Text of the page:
PAUL ROGERS: They are. Indeed, we may call some of the more mainstream, or more well-known environmental groups, the Sierra Club, the Wilderness Society have come out and supported this deal, while other groups, the more local groups are still opposing it, saying it doesn't go far enough.
ELIZABETH FARNSWORTH: What kind of a precedent does this set if this is something that's gotten so much of national attention? Does it set a precedent for other deals like it around the nation?
PAUL ROGERS: I think it does. I think what you had here was an interesting synergy of environmentalists, of Republicans, of Democrats, of national folks and the Federal Government, of state folks and there are a lot of deals like this that we're going to see in the coming years. The reason I say that is the open space preservation, forest preservation, farmland preservation is becoming a very hot political issue. There are proposals all over Congress to ramp up spending -- from President Clinton to Don Young on the Republican side -- to spend more than $1 billion a year doing deals like this all across the country.
ELIZABETH FARNSWORTH: So what is analogous to this? For example, this is saved here, there have been discussions in Northern Vermont, there have been discussions in Maine. Are these all sort of similar deals for preserving old forests?
PAUL ROGERS: Well, they are and they aren't. The deals that we're seeing right now in the New England area are a different type of forest. These are forests, which quite often have been logged over. They're much larger areas and the timber isn't as valuable per tree. Some of these Redwood trees are worth $100,000 each if you can cut them. The trees in the forests that we're seeing in Maine and Vermont, those types of deals, you're getting a lot more land, a lot more acreage for your money but it's a different type of tree. In terms of what is analogous, I think it's, again, this working together aspect where the private groups and the federal and the state people -- all coming together. We're going to see these in Florida, we're going to see them in Arizona, we're going to see them in Alaska, because this is an issue that the public is telling its elected representatives is very resonant. It's a good soccer mom issue. I would expect Al Gore to be talking about stopping urban sprawl, saving more forests, saving more wild lands. And we're going to see a lot of people look to this deal and say "If they could do it in Northern California, which is almost like the Arabs and the Israelis in terms of the long-standing anger, then we can do this anywhere in the country."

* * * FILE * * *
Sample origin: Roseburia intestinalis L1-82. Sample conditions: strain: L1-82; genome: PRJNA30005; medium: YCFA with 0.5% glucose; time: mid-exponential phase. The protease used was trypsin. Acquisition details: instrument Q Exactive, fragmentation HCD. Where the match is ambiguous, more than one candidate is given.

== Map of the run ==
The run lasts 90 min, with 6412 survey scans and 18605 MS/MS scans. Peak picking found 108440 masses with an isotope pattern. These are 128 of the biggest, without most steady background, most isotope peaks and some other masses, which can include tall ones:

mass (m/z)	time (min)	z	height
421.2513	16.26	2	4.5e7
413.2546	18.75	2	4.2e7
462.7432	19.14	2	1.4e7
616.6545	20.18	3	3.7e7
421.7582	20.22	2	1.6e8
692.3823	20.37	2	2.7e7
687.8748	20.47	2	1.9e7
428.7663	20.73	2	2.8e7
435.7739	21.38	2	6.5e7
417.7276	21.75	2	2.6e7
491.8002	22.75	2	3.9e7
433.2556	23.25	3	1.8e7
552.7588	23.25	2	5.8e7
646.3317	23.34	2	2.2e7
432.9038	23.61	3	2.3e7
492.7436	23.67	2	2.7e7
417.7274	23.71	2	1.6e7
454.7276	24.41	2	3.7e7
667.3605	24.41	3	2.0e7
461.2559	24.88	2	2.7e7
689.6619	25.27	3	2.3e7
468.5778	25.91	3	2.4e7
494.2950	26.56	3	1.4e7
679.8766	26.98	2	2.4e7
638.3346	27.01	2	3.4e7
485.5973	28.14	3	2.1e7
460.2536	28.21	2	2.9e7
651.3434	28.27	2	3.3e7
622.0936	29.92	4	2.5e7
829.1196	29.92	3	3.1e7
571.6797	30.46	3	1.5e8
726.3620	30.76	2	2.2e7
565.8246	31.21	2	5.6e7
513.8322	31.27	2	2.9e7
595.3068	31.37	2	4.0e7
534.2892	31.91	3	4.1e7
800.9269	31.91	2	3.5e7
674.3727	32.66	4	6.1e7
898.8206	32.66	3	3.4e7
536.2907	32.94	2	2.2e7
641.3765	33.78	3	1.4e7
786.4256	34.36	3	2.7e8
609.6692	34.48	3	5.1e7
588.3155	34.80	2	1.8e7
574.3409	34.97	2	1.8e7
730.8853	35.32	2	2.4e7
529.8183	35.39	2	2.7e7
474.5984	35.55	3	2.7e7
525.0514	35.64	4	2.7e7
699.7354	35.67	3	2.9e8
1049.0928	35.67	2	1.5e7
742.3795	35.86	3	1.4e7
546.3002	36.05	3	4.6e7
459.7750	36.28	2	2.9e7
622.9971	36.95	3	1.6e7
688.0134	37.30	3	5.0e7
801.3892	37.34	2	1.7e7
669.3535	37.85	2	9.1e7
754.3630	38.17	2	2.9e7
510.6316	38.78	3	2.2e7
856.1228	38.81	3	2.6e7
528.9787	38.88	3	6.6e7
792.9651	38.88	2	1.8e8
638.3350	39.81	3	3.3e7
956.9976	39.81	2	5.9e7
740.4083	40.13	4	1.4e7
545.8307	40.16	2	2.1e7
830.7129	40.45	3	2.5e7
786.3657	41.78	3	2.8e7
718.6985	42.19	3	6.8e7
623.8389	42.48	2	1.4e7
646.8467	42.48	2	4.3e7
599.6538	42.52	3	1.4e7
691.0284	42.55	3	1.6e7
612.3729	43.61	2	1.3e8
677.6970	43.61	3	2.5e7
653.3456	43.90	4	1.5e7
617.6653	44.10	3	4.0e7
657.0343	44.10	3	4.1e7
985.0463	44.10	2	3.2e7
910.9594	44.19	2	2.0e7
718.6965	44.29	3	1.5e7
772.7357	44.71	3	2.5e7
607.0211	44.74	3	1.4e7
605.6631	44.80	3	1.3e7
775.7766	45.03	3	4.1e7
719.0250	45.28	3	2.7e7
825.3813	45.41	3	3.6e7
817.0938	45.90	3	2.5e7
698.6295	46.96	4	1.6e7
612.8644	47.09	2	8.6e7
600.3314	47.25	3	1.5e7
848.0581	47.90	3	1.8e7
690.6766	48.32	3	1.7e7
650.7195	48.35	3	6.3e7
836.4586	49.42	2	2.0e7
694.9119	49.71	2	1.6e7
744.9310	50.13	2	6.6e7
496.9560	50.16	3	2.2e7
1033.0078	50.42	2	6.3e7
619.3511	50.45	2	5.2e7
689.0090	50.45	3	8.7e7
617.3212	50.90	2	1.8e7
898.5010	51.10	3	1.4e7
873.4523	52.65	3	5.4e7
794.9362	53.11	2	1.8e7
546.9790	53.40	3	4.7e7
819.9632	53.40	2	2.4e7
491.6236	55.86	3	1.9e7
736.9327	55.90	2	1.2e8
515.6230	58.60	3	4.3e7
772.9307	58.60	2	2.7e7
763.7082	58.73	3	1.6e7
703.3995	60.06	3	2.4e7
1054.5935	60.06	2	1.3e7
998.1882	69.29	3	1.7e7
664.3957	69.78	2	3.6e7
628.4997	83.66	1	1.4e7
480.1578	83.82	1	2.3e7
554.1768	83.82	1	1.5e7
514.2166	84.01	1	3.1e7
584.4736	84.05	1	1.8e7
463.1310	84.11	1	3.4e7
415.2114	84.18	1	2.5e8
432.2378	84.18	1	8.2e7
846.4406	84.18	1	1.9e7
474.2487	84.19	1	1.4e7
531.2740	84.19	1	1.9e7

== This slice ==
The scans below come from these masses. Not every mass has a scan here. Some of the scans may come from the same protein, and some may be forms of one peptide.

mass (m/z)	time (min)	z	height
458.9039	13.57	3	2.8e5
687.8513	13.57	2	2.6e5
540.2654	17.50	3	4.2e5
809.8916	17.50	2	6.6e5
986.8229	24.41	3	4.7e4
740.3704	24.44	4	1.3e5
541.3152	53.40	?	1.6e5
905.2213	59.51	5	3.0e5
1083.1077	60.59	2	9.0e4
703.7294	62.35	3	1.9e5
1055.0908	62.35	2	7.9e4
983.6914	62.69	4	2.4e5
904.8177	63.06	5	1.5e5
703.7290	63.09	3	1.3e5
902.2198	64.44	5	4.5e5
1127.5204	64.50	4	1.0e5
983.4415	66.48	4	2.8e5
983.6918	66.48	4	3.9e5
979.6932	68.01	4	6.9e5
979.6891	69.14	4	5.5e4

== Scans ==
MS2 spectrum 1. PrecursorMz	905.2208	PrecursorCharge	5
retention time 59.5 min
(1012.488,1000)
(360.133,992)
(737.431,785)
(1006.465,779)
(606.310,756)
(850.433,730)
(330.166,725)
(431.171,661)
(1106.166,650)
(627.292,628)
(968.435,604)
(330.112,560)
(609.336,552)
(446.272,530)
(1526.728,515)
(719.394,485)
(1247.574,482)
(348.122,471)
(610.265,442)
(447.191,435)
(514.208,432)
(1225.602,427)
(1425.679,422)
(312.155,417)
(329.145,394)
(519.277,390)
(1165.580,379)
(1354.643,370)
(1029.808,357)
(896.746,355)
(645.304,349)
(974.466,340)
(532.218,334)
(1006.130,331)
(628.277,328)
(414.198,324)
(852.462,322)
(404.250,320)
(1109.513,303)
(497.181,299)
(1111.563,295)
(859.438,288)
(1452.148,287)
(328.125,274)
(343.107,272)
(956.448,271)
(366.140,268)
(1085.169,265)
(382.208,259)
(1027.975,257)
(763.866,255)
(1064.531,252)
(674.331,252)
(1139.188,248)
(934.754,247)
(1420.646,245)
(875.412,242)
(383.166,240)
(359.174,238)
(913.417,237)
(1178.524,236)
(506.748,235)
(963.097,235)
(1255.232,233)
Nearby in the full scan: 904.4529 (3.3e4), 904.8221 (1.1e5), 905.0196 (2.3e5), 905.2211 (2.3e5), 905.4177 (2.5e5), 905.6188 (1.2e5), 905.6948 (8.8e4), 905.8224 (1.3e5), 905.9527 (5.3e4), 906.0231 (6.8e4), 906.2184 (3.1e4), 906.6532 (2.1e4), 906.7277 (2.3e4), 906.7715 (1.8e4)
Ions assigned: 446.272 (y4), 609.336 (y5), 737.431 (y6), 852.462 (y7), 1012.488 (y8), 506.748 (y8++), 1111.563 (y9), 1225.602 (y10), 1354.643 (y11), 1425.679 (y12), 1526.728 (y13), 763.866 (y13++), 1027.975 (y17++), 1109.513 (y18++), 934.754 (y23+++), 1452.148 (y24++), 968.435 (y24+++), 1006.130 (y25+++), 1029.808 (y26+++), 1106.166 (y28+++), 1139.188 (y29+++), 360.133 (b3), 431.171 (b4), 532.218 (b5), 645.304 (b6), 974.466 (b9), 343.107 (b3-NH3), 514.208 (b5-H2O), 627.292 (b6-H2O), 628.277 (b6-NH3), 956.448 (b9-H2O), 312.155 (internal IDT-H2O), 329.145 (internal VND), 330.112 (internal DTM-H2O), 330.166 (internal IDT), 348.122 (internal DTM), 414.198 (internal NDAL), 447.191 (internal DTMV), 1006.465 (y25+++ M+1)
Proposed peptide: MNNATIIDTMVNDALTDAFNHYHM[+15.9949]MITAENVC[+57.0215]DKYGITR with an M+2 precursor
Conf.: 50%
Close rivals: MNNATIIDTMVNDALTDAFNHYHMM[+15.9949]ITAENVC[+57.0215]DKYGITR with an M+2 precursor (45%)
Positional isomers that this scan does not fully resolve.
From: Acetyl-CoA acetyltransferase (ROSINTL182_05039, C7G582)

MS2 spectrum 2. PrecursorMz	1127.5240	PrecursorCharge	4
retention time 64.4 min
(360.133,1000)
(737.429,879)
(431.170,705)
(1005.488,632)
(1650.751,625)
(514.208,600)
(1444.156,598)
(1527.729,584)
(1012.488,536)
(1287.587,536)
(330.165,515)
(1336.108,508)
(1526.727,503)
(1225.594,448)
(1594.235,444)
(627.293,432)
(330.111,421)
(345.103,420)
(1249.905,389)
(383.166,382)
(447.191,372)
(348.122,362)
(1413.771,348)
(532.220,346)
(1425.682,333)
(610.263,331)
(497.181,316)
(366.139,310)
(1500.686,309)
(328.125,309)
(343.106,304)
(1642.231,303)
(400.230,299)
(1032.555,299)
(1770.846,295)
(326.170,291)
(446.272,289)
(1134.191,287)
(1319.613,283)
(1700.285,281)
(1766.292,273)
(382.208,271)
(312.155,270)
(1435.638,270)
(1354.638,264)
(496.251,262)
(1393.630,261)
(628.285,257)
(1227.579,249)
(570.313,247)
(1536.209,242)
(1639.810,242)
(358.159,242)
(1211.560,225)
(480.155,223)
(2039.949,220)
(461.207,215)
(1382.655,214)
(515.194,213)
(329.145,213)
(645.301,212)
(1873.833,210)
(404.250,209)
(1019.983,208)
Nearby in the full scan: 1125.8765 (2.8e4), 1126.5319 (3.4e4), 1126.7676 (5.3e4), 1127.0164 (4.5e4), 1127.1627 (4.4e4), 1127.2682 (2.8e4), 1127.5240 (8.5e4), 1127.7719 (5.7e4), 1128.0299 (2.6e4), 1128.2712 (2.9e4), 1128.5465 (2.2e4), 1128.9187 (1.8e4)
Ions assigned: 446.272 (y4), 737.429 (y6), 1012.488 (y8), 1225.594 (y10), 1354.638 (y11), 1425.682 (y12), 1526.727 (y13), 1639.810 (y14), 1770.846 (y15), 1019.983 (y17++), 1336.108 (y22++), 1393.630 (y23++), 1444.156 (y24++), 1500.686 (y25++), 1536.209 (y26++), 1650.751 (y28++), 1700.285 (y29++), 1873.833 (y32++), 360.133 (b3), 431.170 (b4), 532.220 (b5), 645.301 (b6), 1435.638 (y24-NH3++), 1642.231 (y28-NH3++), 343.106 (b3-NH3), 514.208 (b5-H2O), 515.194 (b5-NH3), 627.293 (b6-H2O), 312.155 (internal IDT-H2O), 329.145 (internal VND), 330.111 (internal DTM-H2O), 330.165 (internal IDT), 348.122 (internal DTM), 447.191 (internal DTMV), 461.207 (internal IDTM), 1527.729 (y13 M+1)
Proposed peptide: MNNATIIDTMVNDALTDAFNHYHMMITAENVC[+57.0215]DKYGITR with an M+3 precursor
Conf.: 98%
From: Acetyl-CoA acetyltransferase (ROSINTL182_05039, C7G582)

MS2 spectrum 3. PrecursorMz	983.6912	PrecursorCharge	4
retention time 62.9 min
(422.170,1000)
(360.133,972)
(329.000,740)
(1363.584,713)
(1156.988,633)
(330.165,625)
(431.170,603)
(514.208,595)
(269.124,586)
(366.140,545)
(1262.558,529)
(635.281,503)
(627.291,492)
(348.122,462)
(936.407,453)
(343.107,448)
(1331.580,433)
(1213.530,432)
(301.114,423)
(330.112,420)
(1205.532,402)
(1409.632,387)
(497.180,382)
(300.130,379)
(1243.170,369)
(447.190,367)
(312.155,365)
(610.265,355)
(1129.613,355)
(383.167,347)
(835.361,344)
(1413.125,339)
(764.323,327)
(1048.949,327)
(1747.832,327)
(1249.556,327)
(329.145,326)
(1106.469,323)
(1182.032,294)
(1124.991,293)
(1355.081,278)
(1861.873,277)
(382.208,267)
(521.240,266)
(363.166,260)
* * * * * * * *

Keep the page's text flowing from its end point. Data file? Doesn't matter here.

ELIZABETH FARNSWORTH: And, Paul, if we were to drive up there tomorrow and we were to go to this place that has been preserved, what would we find? I mean, not that -- you describe the trees beautifully but is it going to be a park? Where there be, you know, park services? What's going to be there?
PAUL ROGERS: It's unclear right now what form this is going to take. It is a federal preserve at the moment. It's going to be overseen by the Bureau of Land Management. There will be public hearings in Northern California. I was told yesterday that come June people will first be able to go up there and visit it. Now you have to drive 10 miles off the highway up a dirt road, but they say they're going to have some gravel parking lots and pay toilets and kiosks and things, so if you wanted to see what the half a billion dollars bought, you'll be able to do that in a few months.
ELIZABETH FARNSWORTH: Well, Paul Rogers, thanks for being with us.
PAUL ROGERS: Thank you.